CIRC: Continual Intercomparison of Radiation Codes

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The output (reference results) consists of the following:

  1. Pressure at atmospheric levels
  2. Upward broadband LW flux at atmospheric levels from LBLRTM
  3. Downward broadband LW flux at atmospheric levels from LBLRTM
  4. Broadband LW heating (cooling) rate of atmospheric layers from LBLRTM
  5. Central wavenumbers of 1 cm-1 bins (boxcar) for which LW spectral output from LBLRTM is provided
  6. Downward spectral LW flux at surface within 1 cm-1 bins (boxcar) from LBLRTM
  7. Upward spectral LW flux at TOA within 1 cm-1 bins (boxcar) from LBLRTM
  8. Downward broadband total SW flux at surface from CHARTS
  9. Downward broadband diffuse SW flux at surface from CHARTS
  10. Upward broadband SW flux at TOA from CHARTS
  11. Central wavenumbers of SW spectral output from CHARTS
  12. Downward total spectral (1cm-1) SW flux at surface from CHARTS calculated using delta-M scaling
  13. Downward true direct (no contributions from forward scattered radiation) horizontal spectral (1cm-1) SW flux at surface from CHARTS
  14. Upward spectral (1cm-1) SW flux at TOA from CHARTS

Tips and instructions on reading and using the output files

The output for each CIRC case consists of 3 files:

  1. LW_lblrtm_1cm-1_caseX.txt: Contains fluxes at the boundaries of the atmospheric column (downwelling surface and upwelling TOA) at 1 cm-1 resolution from LBLRTM.
  2. LW_lblrtm_bb_caseX.txt: Contains broadband flux and heating rate profiles from LBLRTM
  3. SW_charts_1cm-1_caseX.txt: Contains fluxes at the boundaries of the atmospheric column (downwelling surface and upwelling TOA) at 1 cm-1 resolution from CHARTS

The SW broadband fluxes are given at the beginning of the CHARTS 1 cm-1 output files. Note that the LW flux and heating rate profiles are inverted (values start at TOA and proceed to surface) in contrast to the input profiles where surface values are placed first.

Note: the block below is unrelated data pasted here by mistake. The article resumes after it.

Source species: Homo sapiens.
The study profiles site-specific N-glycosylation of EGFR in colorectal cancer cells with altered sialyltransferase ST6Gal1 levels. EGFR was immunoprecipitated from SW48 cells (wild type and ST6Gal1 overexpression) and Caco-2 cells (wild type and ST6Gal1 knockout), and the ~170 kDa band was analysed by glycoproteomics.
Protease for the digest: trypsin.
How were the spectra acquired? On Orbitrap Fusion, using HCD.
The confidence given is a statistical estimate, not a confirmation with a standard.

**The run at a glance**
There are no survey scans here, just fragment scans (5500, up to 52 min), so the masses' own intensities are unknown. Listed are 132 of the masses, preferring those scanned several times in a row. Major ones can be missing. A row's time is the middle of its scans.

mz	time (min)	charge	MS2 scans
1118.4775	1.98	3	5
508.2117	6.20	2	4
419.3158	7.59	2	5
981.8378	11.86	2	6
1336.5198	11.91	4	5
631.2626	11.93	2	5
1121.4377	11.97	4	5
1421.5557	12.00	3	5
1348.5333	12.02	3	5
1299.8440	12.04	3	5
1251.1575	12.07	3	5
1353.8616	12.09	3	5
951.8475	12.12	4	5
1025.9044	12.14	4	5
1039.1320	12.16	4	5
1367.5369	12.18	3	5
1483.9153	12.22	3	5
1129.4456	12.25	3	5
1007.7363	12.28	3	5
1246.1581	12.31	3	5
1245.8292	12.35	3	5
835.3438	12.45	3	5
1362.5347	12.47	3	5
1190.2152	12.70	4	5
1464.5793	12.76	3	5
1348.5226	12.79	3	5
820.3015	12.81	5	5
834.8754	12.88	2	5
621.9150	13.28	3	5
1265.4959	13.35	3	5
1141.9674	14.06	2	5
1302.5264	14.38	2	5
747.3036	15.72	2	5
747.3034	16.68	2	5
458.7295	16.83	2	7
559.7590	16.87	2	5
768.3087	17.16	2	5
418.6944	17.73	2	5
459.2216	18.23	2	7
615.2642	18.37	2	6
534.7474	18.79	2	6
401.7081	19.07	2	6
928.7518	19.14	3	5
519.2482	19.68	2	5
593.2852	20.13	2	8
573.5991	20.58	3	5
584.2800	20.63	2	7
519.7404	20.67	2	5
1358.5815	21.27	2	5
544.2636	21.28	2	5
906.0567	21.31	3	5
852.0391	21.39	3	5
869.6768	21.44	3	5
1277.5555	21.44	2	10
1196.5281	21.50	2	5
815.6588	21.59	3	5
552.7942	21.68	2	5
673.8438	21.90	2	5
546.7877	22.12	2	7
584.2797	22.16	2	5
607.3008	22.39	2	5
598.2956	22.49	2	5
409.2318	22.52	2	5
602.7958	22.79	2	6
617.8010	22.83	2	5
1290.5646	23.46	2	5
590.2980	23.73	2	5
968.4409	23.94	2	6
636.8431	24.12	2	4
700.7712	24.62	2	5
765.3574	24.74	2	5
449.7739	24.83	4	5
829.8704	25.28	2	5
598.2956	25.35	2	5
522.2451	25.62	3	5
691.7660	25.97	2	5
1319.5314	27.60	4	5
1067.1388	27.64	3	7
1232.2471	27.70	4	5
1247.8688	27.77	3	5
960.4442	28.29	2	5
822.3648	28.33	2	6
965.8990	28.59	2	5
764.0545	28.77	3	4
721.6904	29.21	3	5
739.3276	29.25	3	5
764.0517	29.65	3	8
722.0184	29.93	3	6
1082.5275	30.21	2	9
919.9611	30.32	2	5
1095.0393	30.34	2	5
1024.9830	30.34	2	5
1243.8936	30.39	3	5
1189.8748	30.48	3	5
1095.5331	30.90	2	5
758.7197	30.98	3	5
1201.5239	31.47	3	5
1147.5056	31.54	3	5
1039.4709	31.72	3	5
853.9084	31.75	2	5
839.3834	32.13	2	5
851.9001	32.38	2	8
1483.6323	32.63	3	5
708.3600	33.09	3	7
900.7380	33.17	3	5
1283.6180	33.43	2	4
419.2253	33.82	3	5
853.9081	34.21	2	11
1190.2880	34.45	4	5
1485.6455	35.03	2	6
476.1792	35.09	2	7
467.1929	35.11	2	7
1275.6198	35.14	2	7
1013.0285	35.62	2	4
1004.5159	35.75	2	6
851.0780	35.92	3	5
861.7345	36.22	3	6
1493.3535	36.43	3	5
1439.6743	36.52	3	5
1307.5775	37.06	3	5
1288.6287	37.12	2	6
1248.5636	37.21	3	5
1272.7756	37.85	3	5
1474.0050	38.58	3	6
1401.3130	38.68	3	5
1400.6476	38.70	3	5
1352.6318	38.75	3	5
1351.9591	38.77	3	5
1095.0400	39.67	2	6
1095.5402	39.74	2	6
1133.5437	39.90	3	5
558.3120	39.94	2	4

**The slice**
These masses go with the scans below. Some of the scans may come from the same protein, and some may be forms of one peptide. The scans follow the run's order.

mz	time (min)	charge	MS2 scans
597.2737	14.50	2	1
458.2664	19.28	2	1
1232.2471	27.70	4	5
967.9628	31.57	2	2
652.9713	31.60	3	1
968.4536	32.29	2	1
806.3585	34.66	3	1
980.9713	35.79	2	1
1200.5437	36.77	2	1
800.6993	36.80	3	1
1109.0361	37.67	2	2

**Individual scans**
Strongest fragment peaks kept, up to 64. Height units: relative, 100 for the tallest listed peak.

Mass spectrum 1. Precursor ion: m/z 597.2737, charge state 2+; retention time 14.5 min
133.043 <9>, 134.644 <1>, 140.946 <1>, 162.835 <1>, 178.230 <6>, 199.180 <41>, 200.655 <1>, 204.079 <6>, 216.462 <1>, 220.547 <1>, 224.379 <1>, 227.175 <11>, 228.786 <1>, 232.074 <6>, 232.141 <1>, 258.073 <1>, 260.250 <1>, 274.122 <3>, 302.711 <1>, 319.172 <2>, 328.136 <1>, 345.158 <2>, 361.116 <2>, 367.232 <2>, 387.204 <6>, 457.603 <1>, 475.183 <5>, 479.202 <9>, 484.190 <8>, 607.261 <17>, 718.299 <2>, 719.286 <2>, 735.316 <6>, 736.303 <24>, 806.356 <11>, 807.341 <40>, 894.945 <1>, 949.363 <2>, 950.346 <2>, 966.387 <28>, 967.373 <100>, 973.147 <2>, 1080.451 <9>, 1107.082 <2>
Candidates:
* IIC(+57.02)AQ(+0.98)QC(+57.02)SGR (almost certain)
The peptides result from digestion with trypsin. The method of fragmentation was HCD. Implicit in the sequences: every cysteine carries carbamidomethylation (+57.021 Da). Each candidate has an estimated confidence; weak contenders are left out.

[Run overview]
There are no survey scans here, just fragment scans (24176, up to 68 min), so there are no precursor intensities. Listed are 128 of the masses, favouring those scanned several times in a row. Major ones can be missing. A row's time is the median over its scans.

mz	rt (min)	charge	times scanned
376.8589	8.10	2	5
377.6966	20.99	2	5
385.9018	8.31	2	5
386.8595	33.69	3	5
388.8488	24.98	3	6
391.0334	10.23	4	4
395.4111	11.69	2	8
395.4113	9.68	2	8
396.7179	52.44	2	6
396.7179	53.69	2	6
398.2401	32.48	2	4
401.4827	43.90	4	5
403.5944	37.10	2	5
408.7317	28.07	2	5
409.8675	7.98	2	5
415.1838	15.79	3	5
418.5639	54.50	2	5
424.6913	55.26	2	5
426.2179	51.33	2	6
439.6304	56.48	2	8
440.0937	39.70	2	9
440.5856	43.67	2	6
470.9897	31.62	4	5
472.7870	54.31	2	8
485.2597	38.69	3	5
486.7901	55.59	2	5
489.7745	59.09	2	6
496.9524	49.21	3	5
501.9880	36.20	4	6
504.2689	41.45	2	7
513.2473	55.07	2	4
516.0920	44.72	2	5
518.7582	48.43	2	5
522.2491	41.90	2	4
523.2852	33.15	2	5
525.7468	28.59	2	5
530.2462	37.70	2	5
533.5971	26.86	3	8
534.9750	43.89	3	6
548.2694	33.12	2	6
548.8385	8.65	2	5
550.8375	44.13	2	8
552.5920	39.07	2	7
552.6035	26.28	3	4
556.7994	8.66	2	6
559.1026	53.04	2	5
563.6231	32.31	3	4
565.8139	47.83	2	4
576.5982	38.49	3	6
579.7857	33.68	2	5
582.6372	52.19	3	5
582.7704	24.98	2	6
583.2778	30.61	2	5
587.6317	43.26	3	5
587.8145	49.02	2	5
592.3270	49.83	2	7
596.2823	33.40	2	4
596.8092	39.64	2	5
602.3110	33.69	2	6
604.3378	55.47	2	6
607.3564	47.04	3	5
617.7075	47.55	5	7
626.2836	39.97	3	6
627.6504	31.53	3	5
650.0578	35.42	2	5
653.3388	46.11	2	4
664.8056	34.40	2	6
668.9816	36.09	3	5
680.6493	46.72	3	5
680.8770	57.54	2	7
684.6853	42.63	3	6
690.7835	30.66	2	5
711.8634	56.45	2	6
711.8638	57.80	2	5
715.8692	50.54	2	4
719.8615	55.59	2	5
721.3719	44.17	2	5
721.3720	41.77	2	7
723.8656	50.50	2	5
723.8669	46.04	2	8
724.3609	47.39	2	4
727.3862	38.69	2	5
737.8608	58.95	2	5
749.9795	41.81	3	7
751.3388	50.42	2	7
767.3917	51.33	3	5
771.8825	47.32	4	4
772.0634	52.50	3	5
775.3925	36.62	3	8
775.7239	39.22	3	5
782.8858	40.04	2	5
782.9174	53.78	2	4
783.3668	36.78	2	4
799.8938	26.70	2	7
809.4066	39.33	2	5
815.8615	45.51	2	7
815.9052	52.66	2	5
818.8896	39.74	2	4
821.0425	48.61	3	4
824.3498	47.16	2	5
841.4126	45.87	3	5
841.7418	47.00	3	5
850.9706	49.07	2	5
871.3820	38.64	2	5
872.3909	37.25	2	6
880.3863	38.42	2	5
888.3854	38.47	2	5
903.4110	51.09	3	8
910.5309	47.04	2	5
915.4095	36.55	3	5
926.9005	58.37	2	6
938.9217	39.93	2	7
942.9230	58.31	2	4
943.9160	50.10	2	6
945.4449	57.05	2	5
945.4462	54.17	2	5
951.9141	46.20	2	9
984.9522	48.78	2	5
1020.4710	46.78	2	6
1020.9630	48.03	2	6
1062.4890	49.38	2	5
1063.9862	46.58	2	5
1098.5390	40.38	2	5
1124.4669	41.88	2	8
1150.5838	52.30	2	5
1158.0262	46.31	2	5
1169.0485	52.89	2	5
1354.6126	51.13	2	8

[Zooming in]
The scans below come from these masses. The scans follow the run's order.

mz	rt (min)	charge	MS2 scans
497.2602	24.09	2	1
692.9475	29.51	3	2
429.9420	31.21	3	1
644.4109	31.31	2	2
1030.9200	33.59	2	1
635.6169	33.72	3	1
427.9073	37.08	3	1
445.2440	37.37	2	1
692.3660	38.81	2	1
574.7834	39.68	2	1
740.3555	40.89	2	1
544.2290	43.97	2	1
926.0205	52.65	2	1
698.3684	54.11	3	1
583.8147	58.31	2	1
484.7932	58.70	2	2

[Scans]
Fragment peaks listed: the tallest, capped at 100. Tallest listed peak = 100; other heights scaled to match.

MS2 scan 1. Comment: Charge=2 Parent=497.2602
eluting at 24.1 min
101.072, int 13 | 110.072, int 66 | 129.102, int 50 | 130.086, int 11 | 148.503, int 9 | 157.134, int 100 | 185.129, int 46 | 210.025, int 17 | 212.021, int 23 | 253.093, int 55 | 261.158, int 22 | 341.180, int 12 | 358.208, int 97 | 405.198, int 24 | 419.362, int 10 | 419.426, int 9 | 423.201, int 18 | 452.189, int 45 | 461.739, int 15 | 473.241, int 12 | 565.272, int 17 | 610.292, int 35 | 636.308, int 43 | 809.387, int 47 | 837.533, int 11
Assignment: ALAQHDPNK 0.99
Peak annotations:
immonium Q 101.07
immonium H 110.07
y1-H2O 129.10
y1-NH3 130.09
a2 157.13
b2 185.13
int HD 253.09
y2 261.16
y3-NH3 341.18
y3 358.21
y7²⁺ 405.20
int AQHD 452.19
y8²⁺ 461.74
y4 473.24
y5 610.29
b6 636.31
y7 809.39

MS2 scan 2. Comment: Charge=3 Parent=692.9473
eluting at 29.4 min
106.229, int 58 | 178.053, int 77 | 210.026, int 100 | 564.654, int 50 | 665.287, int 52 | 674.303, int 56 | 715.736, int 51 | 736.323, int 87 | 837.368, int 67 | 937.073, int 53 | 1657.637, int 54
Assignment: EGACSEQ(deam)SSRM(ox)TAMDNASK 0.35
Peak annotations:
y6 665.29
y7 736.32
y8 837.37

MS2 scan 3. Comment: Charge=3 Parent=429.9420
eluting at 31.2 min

Here is a sample FORTRAN code to read the contents of these files. The output files themselves can be downloaded from this page.

Description of reference observations and calculations

The longwave and shortwave surface irradiance measurements utilized for the CIRC SGP and NSA cases are 5-minute averages of the irradiance values provided by ARM Best Estimate Radiative Flux VAP. The 5-minute averaging window is centered at the time provided for each case.  The observed TOA irradiance values are from the temporally closest CERES measurement for Case 4 (NSA) and the temporally closest GOES broadband fluxes inferred from a radiance to flux and narrowband to broadband conversion algorithm, for cases 3 (SGP) and 7 (PYE). For the remaining SGP cases the weighted average of the two GOES-inferred fluxes bracketing the nominal BBHRP calculation time were used. The observed broadband irradiances can be found in the SW and LW summary tables.

Reference calculations
The reference radiative transfer calculations are performed with CHARTS v. 4.04 and LBLRTM v. 11.1 for the SW and LW part of the spectrum, respectively. The continuum model used was MT_CKD_2.0 and the line parameter file was AER_V_2.0. LBLRTM is run using 3 streams (i.e, 3 angles) while CHARTS is run using 16 streams with delta-M scaling and in our configuration provides fluxes only at the top and bottom boundary of the atmospheric column. The surface albedo is resolved at 1 cm-1 (the same as the one provided to the participants) and is linearly interpolated to the wavenumber of the calculation. The cloud optical properties (extinction coefficient, single-scattering albedo and asymmetry parameter) for the two cloudy cases are calculated from the retrieved layer water contents and effective radii using Mie theory and an assumed gamma droplet size distribution. Aerosols are treated similarly to BBHRP, i.e., the spectral aerosol optical thickness is obtained from the Angstrom relationship while g and SSA are spectrally invariant; a Henyey-Greenstein phase function is assumed. Output is averaged at 1 cm-1 intervals. In LBLRTM the cloud absorption optical thickness is also obtained from Mie calculations and cloud scattering is not accounted for (if your model accounts for LW scattering you may want to turn it off, if possible, for a more consistent comparison), as is any aerosol effect. The surface emissivity is set to unity across the LW spectrum .


For questions or problems reading/interpreting the output dataset please contact Lazaros Oreopoulos.

Last updated:
May 18, 2009
Web site contact: Lazaros Oreopoulos
Project contact: Lazaros Oreopoulos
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